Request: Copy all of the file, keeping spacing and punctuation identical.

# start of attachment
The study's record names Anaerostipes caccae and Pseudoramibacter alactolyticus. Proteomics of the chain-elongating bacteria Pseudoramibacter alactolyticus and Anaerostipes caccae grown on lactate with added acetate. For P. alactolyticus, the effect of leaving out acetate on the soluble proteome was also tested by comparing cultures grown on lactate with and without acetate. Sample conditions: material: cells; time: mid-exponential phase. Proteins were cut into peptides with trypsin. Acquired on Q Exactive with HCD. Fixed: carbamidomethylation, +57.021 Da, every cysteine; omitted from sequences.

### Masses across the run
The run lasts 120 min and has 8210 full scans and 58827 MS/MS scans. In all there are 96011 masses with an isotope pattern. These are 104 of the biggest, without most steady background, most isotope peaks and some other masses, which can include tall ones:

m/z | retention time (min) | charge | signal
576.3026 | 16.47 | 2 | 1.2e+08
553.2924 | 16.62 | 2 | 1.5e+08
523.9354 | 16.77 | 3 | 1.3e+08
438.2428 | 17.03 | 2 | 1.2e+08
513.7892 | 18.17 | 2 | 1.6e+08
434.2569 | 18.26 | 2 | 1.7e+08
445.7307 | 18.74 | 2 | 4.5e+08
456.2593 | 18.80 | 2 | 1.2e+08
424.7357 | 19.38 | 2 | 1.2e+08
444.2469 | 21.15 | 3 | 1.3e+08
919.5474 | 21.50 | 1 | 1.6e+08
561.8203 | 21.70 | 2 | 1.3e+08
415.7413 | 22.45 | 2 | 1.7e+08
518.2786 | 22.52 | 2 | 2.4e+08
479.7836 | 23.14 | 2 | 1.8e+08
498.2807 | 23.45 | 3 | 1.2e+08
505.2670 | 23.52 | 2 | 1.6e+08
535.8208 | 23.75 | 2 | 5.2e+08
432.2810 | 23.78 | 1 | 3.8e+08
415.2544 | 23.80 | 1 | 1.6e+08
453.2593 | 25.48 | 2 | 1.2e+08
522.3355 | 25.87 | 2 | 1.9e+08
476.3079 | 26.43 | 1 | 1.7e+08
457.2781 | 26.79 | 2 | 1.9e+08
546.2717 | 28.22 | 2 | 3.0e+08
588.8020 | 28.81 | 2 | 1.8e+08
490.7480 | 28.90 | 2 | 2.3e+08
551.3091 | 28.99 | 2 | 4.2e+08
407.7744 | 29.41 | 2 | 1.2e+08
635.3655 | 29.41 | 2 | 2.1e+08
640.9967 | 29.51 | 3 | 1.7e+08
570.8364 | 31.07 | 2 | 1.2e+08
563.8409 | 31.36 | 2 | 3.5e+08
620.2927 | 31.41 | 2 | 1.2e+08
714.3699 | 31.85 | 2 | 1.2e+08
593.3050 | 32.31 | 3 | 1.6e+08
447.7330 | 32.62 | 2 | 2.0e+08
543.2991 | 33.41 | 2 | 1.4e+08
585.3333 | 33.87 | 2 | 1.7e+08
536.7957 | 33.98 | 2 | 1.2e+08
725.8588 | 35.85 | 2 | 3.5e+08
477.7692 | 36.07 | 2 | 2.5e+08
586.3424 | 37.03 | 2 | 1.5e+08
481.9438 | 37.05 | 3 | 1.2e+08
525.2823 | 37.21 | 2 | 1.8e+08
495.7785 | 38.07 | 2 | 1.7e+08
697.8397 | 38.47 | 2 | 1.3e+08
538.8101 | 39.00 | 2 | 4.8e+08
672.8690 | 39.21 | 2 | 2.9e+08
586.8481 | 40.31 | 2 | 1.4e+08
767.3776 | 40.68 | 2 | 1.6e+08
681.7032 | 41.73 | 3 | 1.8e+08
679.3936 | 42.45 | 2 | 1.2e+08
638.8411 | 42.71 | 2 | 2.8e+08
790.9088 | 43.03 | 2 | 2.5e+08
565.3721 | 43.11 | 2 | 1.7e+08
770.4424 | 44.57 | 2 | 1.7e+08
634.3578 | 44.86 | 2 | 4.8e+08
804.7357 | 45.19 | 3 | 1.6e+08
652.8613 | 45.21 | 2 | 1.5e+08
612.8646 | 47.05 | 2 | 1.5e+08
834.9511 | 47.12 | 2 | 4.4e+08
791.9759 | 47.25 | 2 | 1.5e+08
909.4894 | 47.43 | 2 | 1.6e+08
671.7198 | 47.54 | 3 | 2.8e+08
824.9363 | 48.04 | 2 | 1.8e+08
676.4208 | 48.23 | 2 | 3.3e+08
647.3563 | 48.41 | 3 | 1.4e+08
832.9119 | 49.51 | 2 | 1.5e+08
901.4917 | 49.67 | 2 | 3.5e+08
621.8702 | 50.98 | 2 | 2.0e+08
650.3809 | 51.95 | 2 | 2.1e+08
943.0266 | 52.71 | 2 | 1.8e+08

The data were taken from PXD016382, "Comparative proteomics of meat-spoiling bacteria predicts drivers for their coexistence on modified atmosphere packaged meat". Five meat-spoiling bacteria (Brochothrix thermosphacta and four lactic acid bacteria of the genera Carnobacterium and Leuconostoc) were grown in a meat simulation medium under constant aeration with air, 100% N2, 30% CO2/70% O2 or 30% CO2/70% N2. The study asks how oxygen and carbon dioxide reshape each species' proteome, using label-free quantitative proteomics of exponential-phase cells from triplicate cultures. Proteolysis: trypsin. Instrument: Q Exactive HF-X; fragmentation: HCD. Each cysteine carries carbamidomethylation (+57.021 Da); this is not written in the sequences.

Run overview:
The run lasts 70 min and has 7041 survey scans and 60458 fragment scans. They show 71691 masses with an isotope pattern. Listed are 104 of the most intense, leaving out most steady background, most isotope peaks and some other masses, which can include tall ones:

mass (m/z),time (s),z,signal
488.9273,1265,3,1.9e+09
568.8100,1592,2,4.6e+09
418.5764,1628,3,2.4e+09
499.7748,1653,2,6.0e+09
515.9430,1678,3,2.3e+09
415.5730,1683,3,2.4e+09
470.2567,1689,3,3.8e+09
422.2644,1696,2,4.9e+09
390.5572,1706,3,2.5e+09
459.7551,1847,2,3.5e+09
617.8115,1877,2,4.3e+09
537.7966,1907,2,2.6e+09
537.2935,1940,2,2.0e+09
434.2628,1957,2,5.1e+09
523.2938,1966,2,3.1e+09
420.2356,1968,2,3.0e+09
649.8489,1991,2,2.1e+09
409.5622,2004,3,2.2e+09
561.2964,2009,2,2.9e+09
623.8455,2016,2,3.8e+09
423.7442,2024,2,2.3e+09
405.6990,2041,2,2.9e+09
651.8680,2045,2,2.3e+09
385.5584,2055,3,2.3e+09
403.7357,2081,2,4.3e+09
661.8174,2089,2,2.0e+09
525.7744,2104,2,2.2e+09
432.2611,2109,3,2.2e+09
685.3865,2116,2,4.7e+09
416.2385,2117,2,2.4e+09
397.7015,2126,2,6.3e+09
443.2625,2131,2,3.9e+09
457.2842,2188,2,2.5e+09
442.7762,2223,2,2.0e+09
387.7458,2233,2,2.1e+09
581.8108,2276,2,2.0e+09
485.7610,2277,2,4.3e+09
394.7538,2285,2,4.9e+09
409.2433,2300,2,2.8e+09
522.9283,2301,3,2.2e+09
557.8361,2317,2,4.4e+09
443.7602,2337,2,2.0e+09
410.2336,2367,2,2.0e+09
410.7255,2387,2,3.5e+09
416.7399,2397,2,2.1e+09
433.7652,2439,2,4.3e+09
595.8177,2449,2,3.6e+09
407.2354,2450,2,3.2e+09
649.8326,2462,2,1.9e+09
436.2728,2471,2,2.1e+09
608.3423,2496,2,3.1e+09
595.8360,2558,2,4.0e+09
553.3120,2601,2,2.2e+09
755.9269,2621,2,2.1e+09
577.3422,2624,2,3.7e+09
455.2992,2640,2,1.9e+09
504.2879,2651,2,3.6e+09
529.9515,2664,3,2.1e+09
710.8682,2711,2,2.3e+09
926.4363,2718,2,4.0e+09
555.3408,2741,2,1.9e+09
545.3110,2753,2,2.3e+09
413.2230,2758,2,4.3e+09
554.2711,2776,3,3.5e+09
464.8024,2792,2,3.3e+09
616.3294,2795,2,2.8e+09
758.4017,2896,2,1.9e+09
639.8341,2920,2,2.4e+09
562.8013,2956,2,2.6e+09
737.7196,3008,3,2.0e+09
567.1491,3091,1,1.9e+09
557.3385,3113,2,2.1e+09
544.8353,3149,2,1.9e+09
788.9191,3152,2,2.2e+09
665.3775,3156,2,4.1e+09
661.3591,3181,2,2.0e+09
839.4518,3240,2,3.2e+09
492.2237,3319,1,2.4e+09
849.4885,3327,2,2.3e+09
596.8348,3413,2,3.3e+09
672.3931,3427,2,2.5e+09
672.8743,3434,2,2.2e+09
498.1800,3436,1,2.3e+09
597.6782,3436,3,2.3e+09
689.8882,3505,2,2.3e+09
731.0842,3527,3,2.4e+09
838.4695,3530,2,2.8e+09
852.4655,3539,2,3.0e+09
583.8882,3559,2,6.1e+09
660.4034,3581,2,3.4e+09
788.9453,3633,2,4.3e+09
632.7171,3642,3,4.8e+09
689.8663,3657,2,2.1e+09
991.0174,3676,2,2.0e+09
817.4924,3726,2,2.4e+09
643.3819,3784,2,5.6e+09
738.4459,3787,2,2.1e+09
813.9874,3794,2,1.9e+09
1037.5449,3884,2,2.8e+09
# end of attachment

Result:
The study's record names Anaerostipes caccae and Pseudoramibacter alactolyticus. Proteomics of the chain-elongating bacteria Pseudoramibacter alactolyticus and Anaerostipes caccae grown on lactate with added acetate. For P. alactolyticus, the effect of leaving out acetate on the soluble proteome was also tested by comparing cultures grown on lactate with and without acetate. Sample conditions: material: cells; time: mid-exponential phase. Proteins were cut into peptides with trypsin. Acquired on Q Exactive with HCD. Fixed: carbamidomethylation, +57.021 Da, every cysteine; omitted from sequences.

### Masses across the run
The run lasts 120 min and has 8210 full scans and 58827 MS/MS scans. In all there are 96011 masses with an isotope pattern. These are 104 of the biggest, without most steady background, most isotope peaks and some other masses, which can include tall ones:

m/z | retention time (min) | charge | signal
576.3026 | 16.47 | 2 | 1.2e+08
553.2924 | 16.62 | 2 | 1.5e+08
523.9354 | 16.77 | 3 | 1.3e+08
438.2428 | 17.03 | 2 | 1.2e+08
513.7892 | 18.17 | 2 | 1.6e+08
434.2569 | 18.26 | 2 | 1.7e+08
445.7307 | 18.74 | 2 | 4.5e+08
456.2593 | 18.80 | 2 | 1.2e+08
424.7357 | 19.38 | 2 | 1.2e+08
444.2469 | 21.15 | 3 | 1.3e+08
919.5474 | 21.50 | 1 | 1.6e+08
561.8203 | 21.70 | 2 | 1.3e+08
415.7413 | 22.45 | 2 | 1.7e+08
518.2786 | 22.52 | 2 | 2.4e+08
479.7836 | 23.14 | 2 | 1.8e+08
498.2807 | 23.45 | 3 | 1.2e+08
505.2670 | 23.52 | 2 | 1.6e+08
535.8208 | 23.75 | 2 | 5.2e+08
432.2810 | 23.78 | 1 | 3.8e+08
415.2544 | 23.80 | 1 | 1.6e+08
453.2593 | 25.48 | 2 | 1.2e+08
522.3355 | 25.87 | 2 | 1.9e+08
476.3079 | 26.43 | 1 | 1.7e+08
457.2781 | 26.79 | 2 | 1.9e+08
546.2717 | 28.22 | 2 | 3.0e+08
588.8020 | 28.81 | 2 | 1.8e+08
490.7480 | 28.90 | 2 | 2.3e+08
551.3091 | 28.99 | 2 | 4.2e+08
407.7744 | 29.41 | 2 | 1.2e+08
635.3655 | 29.41 | 2 | 2.1e+08
640.9967 | 29.51 | 3 | 1.7e+08
570.8364 | 31.07 | 2 | 1.2e+08
563.8409 | 31.36 | 2 | 3.5e+08
620.2927 | 31.41 | 2 | 1.2e+08
714.3699 | 31.85 | 2 | 1.2e+08
593.3050 | 32.31 | 3 | 1.6e+08
447.7330 | 32.62 | 2 | 2.0e+08
543.2991 | 33.41 | 2 | 1.4e+08
585.3333 | 33.87 | 2 | 1.7e+08
536.7957 | 33.98 | 2 | 1.2e+08
725.8588 | 35.85 | 2 | 3.5e+08
477.7692 | 36.07 | 2 | 2.5e+08
586.3424 | 37.03 | 2 | 1.5e+08
481.9438 | 37.05 | 3 | 1.2e+08
525.2823 | 37.21 | 2 | 1.8e+08
495.7785 | 38.07 | 2 | 1.7e+08
697.8397 | 38.47 | 2 | 1.3e+08
538.8101 | 39.00 | 2 | 4.8e+08
672.8690 | 39.21 | 2 | 2.9e+08
586.8481 | 40.31 | 2 | 1.4e+08
767.3776 | 40.68 | 2 | 1.6e+08
681.7032 | 41.73 | 3 | 1.8e+08
679.3936 | 42.45 | 2 | 1.2e+08
638.8411 | 42.71 | 2 | 2.8e+08
790.9088 | 43.03 | 2 | 2.5e+08
565.3721 | 43.11 | 2 | 1.7e+08
770.4424 | 44.57 | 2 | 1.7e+08
634.3578 | 44.86 | 2 | 4.8e+08
804.7357 | 45.19 | 3 | 1.6e+08
652.8613 | 45.21 | 2 | 1.5e+08
612.8646 | 47.05 | 2 | 1.5e+08
834.9511 | 47.12 | 2 | 4.4e+08
791.9759 | 47.25 | 2 | 1.5e+08
909.4894 | 47.43 | 2 | 1.6e+08
671.7198 | 47.54 | 3 | 2.8e+08
824.9363 | 48.04 | 2 | 1.8e+08
676.4208 | 48.23 | 2 | 3.3e+08
647.3563 | 48.41 | 3 | 1.4e+08
832.9119 | 49.51 | 2 | 1.5e+08
901.4917 | 49.67 | 2 | 3.5e+08
621.8702 | 50.98 | 2 | 2.0e+08
650.3809 | 51.95 | 2 | 2.1e+08
943.0266 | 52.71 | 2 | 1.8e+08

The data were taken from PXD016382, "Comparative proteomics of meat-spoiling bacteria predicts drivers for their coexistence on modified atmosphere packaged meat". Five meat-spoiling bacteria (Brochothrix thermosphacta and four lactic acid bacteria of the genera Carnobacterium and Leuconostoc) were grown in a meat simulation medium under constant aeration with air, 100% N2, 30% CO2/70% O2 or 30% CO2/70% N2. The study asks how oxygen and carbon dioxide reshape each species' proteome, using label-free quantitative proteomics of exponential-phase cells from triplicate cultures. Proteolysis: trypsin. Instrument: Q Exactive HF-X; fragmentation: HCD. Each cysteine carries carbamidomethylation (+57.021 Da); this is not written in the sequences.

Run overview:
The run lasts 70 min and has 7041 survey scans and 60458 fragment scans. They show 71691 masses with an isotope pattern. Listed are 104 of the most intense, leaving out most steady background, most isotope peaks and some other masses, which can include tall ones:

mass (m/z),time (s),z,signal
488.9273,1265,3,1.9e+09
568.8100,1592,2,4.6e+09
418.5764,1628,3,2.4e+09
499.7748,1653,2,6.0e+09
515.9430,1678,3,2.3e+09
415.5730,1683,3,2.4e+09
470.2567,1689,3,3.8e+09
422.2644,1696,2,4.9e+09
390.5572,1706,3,2.5e+09
459.7551,1847,2,3.5e+09
617.8115,1877,2,4.3e+09
537.7966,1907,2,2.6e+09
537.2935,1940,2,2.0e+09
434.2628,1957,2,5.1e+09
523.2938,1966,2,3.1e+09
420.2356,1968,2,3.0e+09
649.8489,1991,2,2.1e+09
409.5622,2004,3,2.2e+09
561.2964,2009,2,2.9e+09
623.8455,2016,2,3.8e+09
423.7442,2024,2,2.3e+09
405.6990,2041,2,2.9e+09
651.8680,2045,2,2.3e+09
385.5584,2055,3,2.3e+09
403.7357,2081,2,4.3e+09
661.8174,2089,2,2.0e+09
525.7744,2104,2,2.2e+09
432.2611,2109,3,2.2e+09
685.3865,2116,2,4.7e+09
416.2385,2117,2,2.4e+09
397.7015,2126,2,6.3e+09
443.2625,2131,2,3.9e+09
457.2842,2188,2,2.5e+09
442.7762,2223,2,2.0e+09
387.7458,2233,2,2.1e+09
581.8108,2276,2,2.0e+09
485.7610,2277,2,4.3e+09
394.7538,2285,2,4.9e+09
409.2433,2300,2,2.8e+09
522.9283,2301,3,2.2e+09
557.8361,2317,2,4.4e+09
443.7602,2337,2,2.0e+09
410.2336,2367,2,2.0e+09
410.7255,2387,2,3.5e+09
416.7399,2397,2,2.1e+09
433.7652,2439,2,4.3e+09
595.8177,2449,2,3.6e+09
407.2354,2450,2,3.2e+09
649.8326,2462,2,1.9e+09
436.2728,2471,2,2.1e+09
608.3423,2496,2,3.1e+09
595.8360,2558,2,4.0e+09
553.3120,2601,2,2.2e+09
755.9269,2621,2,2.1e+09
577.3422,2624,2,3.7e+09
455.2992,2640,2,1.9e+09
504.2879,2651,2,3.6e+09
529.9515,2664,3,2.1e+09
710.8682,2711,2,2.3e+09
926.4363,2718,2,4.0e+09
555.3408,2741,2,1.9e+09
545.3110,2753,2,2.3e+09
413.2230,2758,2,4.3e+09
554.2711,2776,3,3.5e+09
464.8024,2792,2,3.3e+09
616.3294,2795,2,2.8e+09
758.4017,2896,2,1.9e+09
639.8341,2920,2,2.4e+09
562.8013,2956,2,2.6e+09
737.7196,3008,3,2.0e+09
567.1491,3091,1,1.9e+09
557.3385,3113,2,2.1e+09
544.8353,3149,2,1.9e+09
788.9191,3152,2,2.2e+09
665.3775,3156,2,4.1e+09
661.3591,3181,2,2.0e+09
839.4518,3240,2,3.2e+09
492.2237,3319,1,2.4e+09
849.4885,3327,2,2.3e+09
596.8348,3413,2,3.3e+09
672.3931,3427,2,2.5e+09
672.8743,3434,2,2.2e+09
498.1800,3436,1,2.3e+09
597.6782,3436,3,2.3e+09
689.8882,3505,2,2.3e+09
731.0842,3527,3,2.4e+09
838.4695,3530,2,2.8e+09
852.4655,3539,2,3.0e+09
583.8882,3559,2,6.1e+09
660.4034,3581,2,3.4e+09
788.9453,3633,2,4.3e+09
632.7171,3642,3,4.8e+09
689.8663,3657,2,2.1e+09
991.0174,3676,2,2.0e+09
817.4924,3726,2,2.4e+09
643.3819,3784,2,5.6e+09
738.4459,3787,2,2.1e+09
813.9874,3794,2,1.9e+09
1037.5449,3884,2,2.8e+09